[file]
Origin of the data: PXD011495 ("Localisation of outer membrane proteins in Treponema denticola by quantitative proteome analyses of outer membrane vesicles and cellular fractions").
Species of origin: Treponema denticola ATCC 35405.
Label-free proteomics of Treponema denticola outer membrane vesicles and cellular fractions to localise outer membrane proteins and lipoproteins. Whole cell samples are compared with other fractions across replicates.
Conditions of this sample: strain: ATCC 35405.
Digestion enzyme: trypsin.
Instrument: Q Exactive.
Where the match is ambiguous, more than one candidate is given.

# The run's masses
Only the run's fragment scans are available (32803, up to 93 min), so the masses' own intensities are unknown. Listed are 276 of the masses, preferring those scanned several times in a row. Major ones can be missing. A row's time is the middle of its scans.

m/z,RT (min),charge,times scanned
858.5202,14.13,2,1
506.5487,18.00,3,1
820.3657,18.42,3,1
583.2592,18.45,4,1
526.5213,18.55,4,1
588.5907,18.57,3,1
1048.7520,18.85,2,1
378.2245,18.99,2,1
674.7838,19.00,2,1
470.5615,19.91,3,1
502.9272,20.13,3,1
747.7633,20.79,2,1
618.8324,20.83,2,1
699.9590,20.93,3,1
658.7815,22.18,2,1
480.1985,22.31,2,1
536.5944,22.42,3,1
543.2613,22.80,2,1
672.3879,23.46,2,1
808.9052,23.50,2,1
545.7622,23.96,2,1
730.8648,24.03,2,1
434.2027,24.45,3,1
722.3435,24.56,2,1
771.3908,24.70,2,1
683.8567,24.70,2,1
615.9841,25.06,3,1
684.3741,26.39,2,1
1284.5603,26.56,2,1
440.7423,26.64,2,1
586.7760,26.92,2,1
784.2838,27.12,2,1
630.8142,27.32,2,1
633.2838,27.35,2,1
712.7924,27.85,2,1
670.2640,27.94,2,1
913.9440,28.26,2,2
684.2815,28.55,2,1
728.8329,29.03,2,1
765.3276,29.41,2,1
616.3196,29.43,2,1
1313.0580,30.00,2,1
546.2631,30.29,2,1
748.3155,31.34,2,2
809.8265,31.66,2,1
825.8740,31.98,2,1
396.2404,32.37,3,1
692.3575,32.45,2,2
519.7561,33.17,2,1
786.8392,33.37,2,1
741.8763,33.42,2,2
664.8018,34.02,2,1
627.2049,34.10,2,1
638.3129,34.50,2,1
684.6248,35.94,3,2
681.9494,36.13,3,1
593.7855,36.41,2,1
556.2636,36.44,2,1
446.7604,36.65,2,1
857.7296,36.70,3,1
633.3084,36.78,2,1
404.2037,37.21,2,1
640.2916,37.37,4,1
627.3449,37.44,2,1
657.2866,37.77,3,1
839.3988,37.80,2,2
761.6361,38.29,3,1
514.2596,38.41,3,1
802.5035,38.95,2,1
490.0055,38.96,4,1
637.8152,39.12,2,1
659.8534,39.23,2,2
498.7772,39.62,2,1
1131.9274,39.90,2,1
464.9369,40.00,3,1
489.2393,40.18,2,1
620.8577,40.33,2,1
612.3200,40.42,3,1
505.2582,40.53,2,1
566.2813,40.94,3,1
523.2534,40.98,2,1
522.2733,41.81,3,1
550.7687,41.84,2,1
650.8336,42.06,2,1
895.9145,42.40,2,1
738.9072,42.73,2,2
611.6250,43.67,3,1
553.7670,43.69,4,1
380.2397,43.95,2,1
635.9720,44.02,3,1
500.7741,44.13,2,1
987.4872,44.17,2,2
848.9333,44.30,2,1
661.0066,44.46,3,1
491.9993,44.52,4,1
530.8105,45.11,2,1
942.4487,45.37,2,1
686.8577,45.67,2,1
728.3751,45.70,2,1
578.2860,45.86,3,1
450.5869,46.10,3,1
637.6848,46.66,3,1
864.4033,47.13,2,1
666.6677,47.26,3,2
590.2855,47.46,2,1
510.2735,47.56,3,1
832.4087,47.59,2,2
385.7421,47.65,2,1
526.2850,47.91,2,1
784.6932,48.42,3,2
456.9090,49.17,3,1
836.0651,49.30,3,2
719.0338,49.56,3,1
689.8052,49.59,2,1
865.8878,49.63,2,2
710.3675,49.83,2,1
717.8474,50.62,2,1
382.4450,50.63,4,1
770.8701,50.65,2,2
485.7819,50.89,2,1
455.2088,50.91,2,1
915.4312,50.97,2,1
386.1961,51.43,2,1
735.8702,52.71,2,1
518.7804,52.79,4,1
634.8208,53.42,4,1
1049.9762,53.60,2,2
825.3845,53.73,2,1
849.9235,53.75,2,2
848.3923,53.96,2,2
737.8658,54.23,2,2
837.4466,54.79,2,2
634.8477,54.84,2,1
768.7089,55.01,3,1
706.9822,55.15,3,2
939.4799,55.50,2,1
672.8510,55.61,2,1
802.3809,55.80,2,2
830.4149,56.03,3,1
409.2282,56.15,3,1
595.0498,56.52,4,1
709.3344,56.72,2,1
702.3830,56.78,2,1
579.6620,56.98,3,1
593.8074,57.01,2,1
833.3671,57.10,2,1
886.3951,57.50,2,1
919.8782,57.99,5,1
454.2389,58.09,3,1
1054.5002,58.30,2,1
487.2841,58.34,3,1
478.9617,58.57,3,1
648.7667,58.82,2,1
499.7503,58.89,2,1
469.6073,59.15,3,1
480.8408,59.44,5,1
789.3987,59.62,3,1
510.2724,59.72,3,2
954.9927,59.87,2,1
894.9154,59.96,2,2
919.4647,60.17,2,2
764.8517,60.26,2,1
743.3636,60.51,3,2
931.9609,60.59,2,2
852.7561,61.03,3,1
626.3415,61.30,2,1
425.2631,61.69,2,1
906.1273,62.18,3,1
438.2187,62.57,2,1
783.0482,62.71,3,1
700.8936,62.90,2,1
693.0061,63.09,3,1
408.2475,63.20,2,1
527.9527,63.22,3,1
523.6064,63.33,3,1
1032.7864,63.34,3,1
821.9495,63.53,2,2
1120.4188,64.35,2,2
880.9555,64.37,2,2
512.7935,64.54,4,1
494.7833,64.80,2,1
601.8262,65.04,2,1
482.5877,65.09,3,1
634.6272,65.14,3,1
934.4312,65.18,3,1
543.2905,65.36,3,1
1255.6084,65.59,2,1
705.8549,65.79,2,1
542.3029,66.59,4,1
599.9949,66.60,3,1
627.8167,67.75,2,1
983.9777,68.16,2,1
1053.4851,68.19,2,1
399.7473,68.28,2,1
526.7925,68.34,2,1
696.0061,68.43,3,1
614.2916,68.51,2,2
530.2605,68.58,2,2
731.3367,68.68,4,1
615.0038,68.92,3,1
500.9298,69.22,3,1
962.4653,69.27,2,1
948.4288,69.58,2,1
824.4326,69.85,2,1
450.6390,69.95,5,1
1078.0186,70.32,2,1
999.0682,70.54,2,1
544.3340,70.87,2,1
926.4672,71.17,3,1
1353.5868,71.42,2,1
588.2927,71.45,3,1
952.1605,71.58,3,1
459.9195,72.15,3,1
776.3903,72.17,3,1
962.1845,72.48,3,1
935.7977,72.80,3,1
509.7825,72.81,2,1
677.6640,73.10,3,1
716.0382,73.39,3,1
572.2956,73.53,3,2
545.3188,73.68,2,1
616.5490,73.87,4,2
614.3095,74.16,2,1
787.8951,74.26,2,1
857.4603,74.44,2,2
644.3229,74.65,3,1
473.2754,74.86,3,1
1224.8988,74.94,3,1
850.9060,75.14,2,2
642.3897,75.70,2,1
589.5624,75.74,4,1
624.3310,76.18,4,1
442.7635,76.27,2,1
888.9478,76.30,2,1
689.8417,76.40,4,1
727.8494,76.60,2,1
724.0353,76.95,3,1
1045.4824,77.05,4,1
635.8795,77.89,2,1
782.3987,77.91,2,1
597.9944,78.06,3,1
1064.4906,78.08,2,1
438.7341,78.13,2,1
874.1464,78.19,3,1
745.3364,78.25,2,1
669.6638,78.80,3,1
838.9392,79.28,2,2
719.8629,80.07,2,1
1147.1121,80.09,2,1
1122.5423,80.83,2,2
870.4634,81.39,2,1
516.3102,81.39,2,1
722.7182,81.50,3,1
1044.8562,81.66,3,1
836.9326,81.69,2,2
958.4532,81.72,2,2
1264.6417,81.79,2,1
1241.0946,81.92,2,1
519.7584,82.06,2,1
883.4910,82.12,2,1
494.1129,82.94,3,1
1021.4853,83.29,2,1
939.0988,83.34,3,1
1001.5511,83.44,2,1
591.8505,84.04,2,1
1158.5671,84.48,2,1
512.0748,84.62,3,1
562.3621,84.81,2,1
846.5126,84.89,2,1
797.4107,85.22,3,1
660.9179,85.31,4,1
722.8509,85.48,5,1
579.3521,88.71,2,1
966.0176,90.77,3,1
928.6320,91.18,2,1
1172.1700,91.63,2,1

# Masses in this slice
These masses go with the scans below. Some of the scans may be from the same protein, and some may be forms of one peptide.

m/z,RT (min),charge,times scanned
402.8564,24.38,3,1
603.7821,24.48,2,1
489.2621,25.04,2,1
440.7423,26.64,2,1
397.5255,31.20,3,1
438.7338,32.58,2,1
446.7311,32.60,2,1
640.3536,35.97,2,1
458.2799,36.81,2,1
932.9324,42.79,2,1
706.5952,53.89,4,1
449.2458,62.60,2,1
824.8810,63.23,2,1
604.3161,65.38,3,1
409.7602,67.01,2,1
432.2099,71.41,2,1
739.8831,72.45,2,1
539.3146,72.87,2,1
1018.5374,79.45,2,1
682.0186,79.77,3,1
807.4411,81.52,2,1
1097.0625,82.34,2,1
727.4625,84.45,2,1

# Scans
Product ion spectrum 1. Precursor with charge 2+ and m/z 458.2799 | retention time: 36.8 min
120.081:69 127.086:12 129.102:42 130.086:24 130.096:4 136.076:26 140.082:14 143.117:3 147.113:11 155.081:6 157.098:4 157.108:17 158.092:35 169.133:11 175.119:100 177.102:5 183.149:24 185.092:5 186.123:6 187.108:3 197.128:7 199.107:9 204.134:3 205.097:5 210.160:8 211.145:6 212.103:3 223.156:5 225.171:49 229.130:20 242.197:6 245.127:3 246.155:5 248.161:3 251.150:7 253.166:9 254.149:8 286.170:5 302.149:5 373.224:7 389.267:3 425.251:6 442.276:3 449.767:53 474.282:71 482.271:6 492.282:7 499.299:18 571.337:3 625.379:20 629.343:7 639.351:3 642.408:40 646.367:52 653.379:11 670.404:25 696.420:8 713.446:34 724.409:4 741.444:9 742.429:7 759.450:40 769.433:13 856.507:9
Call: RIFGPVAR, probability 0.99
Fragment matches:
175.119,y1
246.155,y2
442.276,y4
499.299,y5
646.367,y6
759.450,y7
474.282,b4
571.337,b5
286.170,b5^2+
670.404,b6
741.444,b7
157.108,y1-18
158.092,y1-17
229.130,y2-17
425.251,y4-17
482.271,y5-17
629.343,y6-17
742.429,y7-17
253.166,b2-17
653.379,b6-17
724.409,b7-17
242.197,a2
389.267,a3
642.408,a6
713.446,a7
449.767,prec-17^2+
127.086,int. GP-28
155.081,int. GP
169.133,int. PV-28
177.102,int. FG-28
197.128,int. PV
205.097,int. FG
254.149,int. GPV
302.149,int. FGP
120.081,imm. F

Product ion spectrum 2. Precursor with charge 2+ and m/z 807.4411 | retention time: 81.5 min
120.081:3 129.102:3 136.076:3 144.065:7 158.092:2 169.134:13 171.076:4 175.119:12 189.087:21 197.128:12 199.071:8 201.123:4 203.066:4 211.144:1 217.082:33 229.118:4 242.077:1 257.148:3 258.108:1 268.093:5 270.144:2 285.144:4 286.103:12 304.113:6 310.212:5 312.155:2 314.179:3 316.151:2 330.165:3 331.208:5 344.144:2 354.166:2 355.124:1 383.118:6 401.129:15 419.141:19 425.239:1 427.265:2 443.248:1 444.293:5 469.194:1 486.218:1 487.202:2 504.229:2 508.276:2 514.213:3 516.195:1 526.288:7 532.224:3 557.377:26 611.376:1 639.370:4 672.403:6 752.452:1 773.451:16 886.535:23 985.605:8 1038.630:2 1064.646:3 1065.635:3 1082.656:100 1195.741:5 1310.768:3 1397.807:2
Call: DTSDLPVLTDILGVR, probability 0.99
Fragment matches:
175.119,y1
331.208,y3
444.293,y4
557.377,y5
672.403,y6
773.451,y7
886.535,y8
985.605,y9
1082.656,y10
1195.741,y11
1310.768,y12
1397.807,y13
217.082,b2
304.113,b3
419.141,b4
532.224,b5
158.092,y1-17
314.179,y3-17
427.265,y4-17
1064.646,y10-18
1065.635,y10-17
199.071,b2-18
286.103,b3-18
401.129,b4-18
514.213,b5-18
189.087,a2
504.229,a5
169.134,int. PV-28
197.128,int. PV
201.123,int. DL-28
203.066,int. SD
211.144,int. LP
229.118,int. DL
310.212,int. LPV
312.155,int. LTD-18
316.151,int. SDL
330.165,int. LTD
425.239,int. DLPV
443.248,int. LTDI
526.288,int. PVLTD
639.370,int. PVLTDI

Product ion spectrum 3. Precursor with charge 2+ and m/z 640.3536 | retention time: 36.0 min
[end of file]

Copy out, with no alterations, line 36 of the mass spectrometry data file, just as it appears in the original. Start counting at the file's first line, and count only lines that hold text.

683.8567,24.70,2,1